San Francisco, Oakland and Albany all have local measures on their ballots that would tax distributors one-cent for each ounce of sugar-sweetened beverages.
Republican political consultant Mike Madrid sees the campaign against soda following the same blueprint as environmentalists who opposed the use of disposable plastic bags in grocery stores.
"For ten years they were unable to get through the Legislature because the plastic bag manufacturers had so much money, and as a result, they took their fights to the local city councils," Madrid says. "After about eight years of doing this, a third of cities passed restrictions, and then the Legislature finally responded."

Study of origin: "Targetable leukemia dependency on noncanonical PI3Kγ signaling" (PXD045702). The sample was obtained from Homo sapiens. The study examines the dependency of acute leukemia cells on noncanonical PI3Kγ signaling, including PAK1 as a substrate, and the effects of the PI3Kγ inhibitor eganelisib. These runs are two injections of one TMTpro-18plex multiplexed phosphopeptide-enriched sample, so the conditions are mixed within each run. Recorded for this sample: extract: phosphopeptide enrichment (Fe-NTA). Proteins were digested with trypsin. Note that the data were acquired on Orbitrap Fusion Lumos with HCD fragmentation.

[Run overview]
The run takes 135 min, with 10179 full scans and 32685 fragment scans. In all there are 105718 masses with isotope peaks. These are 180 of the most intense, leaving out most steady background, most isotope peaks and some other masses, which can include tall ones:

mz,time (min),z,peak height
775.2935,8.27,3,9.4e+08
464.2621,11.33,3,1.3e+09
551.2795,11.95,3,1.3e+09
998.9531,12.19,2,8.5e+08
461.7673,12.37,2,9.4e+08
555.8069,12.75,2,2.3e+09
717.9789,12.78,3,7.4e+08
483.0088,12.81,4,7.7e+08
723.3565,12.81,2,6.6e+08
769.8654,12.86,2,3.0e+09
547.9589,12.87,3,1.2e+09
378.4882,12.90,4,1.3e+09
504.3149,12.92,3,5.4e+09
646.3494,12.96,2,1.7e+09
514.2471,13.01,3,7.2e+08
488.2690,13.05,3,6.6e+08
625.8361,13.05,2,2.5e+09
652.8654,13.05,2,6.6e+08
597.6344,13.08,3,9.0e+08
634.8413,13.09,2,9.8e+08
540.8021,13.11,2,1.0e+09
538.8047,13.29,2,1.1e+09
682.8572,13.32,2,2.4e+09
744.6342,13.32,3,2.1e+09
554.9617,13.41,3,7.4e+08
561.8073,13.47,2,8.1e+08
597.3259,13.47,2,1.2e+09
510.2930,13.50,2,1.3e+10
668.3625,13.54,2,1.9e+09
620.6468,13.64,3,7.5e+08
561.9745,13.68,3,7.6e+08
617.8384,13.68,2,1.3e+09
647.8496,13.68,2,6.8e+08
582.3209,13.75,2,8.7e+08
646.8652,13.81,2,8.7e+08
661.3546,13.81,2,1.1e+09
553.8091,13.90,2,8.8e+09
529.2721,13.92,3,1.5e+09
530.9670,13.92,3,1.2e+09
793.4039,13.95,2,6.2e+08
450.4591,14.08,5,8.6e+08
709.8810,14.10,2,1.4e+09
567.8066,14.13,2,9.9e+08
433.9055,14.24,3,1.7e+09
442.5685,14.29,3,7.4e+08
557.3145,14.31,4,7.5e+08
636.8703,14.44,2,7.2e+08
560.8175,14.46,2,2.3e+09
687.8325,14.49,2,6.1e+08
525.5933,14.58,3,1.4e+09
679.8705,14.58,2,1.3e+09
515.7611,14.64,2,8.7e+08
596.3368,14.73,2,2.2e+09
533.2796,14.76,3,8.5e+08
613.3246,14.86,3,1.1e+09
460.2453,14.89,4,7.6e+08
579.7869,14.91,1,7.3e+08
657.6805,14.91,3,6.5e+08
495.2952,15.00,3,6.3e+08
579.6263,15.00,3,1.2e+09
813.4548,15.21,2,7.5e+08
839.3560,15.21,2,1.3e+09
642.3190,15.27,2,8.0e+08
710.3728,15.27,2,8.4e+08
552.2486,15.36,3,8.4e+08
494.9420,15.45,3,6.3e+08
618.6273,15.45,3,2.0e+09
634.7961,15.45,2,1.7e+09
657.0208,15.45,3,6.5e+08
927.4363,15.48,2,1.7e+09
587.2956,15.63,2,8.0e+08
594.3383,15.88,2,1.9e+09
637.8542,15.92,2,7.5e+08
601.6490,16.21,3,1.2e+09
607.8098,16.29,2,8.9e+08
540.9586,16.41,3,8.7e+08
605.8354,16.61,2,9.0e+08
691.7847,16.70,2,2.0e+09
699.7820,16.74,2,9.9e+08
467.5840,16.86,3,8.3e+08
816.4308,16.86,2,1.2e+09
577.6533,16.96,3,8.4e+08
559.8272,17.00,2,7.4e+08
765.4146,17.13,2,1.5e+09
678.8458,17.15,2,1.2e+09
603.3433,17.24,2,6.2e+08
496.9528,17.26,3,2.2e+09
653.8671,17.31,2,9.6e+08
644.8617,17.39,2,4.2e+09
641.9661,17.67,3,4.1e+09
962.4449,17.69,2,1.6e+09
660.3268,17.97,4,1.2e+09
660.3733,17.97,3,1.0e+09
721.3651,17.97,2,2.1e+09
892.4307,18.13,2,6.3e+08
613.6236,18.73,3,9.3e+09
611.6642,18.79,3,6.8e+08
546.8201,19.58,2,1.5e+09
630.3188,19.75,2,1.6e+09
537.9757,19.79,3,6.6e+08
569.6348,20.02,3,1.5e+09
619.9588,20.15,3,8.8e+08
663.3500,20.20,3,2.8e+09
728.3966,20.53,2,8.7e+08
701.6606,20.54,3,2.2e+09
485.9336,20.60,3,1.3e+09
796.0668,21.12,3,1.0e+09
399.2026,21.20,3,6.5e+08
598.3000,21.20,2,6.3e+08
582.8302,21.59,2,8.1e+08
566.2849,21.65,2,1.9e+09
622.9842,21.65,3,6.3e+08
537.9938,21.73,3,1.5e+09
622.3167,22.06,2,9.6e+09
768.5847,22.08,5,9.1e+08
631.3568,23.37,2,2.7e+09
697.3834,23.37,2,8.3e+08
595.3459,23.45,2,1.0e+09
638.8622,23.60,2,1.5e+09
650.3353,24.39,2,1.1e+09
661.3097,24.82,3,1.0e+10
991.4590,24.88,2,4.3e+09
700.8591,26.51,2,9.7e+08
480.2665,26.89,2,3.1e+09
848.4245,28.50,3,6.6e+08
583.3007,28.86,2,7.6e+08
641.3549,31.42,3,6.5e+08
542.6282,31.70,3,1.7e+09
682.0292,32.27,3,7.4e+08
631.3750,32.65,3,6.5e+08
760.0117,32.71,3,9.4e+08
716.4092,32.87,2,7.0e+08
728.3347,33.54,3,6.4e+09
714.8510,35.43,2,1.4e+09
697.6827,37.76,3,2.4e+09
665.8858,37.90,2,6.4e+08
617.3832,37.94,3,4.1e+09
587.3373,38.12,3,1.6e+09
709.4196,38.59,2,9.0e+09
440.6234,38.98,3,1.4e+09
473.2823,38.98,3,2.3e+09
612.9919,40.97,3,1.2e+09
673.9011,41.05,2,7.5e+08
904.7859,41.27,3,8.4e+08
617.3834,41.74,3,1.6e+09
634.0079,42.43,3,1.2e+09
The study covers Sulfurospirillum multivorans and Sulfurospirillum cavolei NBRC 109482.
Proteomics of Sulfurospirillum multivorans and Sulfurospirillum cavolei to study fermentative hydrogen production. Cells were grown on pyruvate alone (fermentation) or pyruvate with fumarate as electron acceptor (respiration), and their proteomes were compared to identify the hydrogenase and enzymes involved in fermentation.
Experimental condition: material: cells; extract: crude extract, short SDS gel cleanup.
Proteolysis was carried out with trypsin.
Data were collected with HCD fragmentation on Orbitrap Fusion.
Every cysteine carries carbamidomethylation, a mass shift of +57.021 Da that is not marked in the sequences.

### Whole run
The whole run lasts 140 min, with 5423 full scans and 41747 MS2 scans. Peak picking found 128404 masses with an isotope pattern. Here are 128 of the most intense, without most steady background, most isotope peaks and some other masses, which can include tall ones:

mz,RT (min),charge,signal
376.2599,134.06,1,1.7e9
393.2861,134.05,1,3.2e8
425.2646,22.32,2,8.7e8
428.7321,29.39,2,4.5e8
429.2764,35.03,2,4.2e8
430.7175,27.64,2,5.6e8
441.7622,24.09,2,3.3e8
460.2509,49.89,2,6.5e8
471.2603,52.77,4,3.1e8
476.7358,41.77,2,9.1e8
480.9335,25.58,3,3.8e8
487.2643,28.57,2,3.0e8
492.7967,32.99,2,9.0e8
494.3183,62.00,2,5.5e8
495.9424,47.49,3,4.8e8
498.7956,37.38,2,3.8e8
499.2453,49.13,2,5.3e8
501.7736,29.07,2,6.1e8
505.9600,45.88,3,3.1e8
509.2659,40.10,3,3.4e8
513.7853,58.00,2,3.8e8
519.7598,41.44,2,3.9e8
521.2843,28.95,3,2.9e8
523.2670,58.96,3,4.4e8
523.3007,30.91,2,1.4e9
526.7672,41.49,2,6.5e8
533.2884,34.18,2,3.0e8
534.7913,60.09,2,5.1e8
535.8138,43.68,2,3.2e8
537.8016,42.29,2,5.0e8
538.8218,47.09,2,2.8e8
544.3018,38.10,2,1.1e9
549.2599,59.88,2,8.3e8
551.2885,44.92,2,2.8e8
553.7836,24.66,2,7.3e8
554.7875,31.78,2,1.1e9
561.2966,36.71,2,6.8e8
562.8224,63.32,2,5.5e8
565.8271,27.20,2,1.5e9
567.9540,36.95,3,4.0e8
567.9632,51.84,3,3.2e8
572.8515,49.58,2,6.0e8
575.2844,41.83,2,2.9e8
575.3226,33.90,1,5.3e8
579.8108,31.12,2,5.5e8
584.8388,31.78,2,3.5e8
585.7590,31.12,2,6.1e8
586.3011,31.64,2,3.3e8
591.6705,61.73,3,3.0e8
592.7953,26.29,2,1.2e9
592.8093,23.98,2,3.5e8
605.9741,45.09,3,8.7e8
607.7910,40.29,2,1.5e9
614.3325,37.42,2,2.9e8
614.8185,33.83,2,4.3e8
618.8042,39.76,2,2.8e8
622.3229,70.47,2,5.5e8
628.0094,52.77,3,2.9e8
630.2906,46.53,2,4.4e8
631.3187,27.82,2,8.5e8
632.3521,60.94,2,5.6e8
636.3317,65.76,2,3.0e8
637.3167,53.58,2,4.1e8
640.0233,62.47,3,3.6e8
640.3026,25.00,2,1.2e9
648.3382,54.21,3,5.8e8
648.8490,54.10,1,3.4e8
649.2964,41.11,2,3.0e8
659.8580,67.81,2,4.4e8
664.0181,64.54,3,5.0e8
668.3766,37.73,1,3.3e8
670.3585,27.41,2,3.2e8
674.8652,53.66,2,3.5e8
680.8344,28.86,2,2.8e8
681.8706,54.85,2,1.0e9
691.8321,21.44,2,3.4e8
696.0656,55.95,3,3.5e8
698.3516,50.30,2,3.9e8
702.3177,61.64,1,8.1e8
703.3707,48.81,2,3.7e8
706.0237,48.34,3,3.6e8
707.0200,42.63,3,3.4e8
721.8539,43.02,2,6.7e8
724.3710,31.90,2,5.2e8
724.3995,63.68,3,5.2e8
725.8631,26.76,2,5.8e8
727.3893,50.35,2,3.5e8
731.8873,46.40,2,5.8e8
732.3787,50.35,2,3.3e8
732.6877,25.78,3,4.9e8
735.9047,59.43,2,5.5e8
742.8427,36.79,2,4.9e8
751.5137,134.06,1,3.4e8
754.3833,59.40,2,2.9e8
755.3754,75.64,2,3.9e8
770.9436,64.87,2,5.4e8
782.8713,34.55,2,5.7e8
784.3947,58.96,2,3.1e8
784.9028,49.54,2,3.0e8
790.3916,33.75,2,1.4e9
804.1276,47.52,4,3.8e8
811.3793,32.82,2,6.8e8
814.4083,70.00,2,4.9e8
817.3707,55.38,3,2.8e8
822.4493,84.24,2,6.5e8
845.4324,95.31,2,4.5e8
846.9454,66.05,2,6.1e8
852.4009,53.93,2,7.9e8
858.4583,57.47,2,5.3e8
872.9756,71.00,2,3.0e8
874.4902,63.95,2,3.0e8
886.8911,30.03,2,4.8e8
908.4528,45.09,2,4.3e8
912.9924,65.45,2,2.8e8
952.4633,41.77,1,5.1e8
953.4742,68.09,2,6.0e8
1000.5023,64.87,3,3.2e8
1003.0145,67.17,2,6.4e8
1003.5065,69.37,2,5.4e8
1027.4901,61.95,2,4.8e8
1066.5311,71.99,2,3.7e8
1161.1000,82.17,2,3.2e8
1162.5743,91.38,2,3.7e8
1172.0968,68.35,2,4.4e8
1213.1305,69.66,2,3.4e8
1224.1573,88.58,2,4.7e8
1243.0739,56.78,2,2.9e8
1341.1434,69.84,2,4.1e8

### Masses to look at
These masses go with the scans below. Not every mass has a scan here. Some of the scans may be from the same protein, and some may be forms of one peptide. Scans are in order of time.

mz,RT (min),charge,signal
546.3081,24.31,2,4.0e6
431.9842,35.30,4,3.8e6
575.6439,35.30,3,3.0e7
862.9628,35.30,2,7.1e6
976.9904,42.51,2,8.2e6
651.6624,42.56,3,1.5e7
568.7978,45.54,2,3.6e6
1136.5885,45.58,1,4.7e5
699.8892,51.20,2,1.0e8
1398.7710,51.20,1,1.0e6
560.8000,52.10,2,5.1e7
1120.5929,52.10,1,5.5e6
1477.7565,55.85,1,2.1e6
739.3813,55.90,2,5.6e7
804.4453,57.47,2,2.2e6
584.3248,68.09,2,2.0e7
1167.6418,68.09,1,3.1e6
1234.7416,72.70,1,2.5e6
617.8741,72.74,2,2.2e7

Lawmakers passed a statewide ban on plastic bags in 2014, which the industry is trying to overturn this election through Proposition 67.
If cities continue to approve soda taxes this November, that could begin to build similar momentum.
But, a statewide soda tax would face a higher bar than the simple majority vote with which lawmakers passed the bag ban. Any new tax requires two-thirds support in the Legislature.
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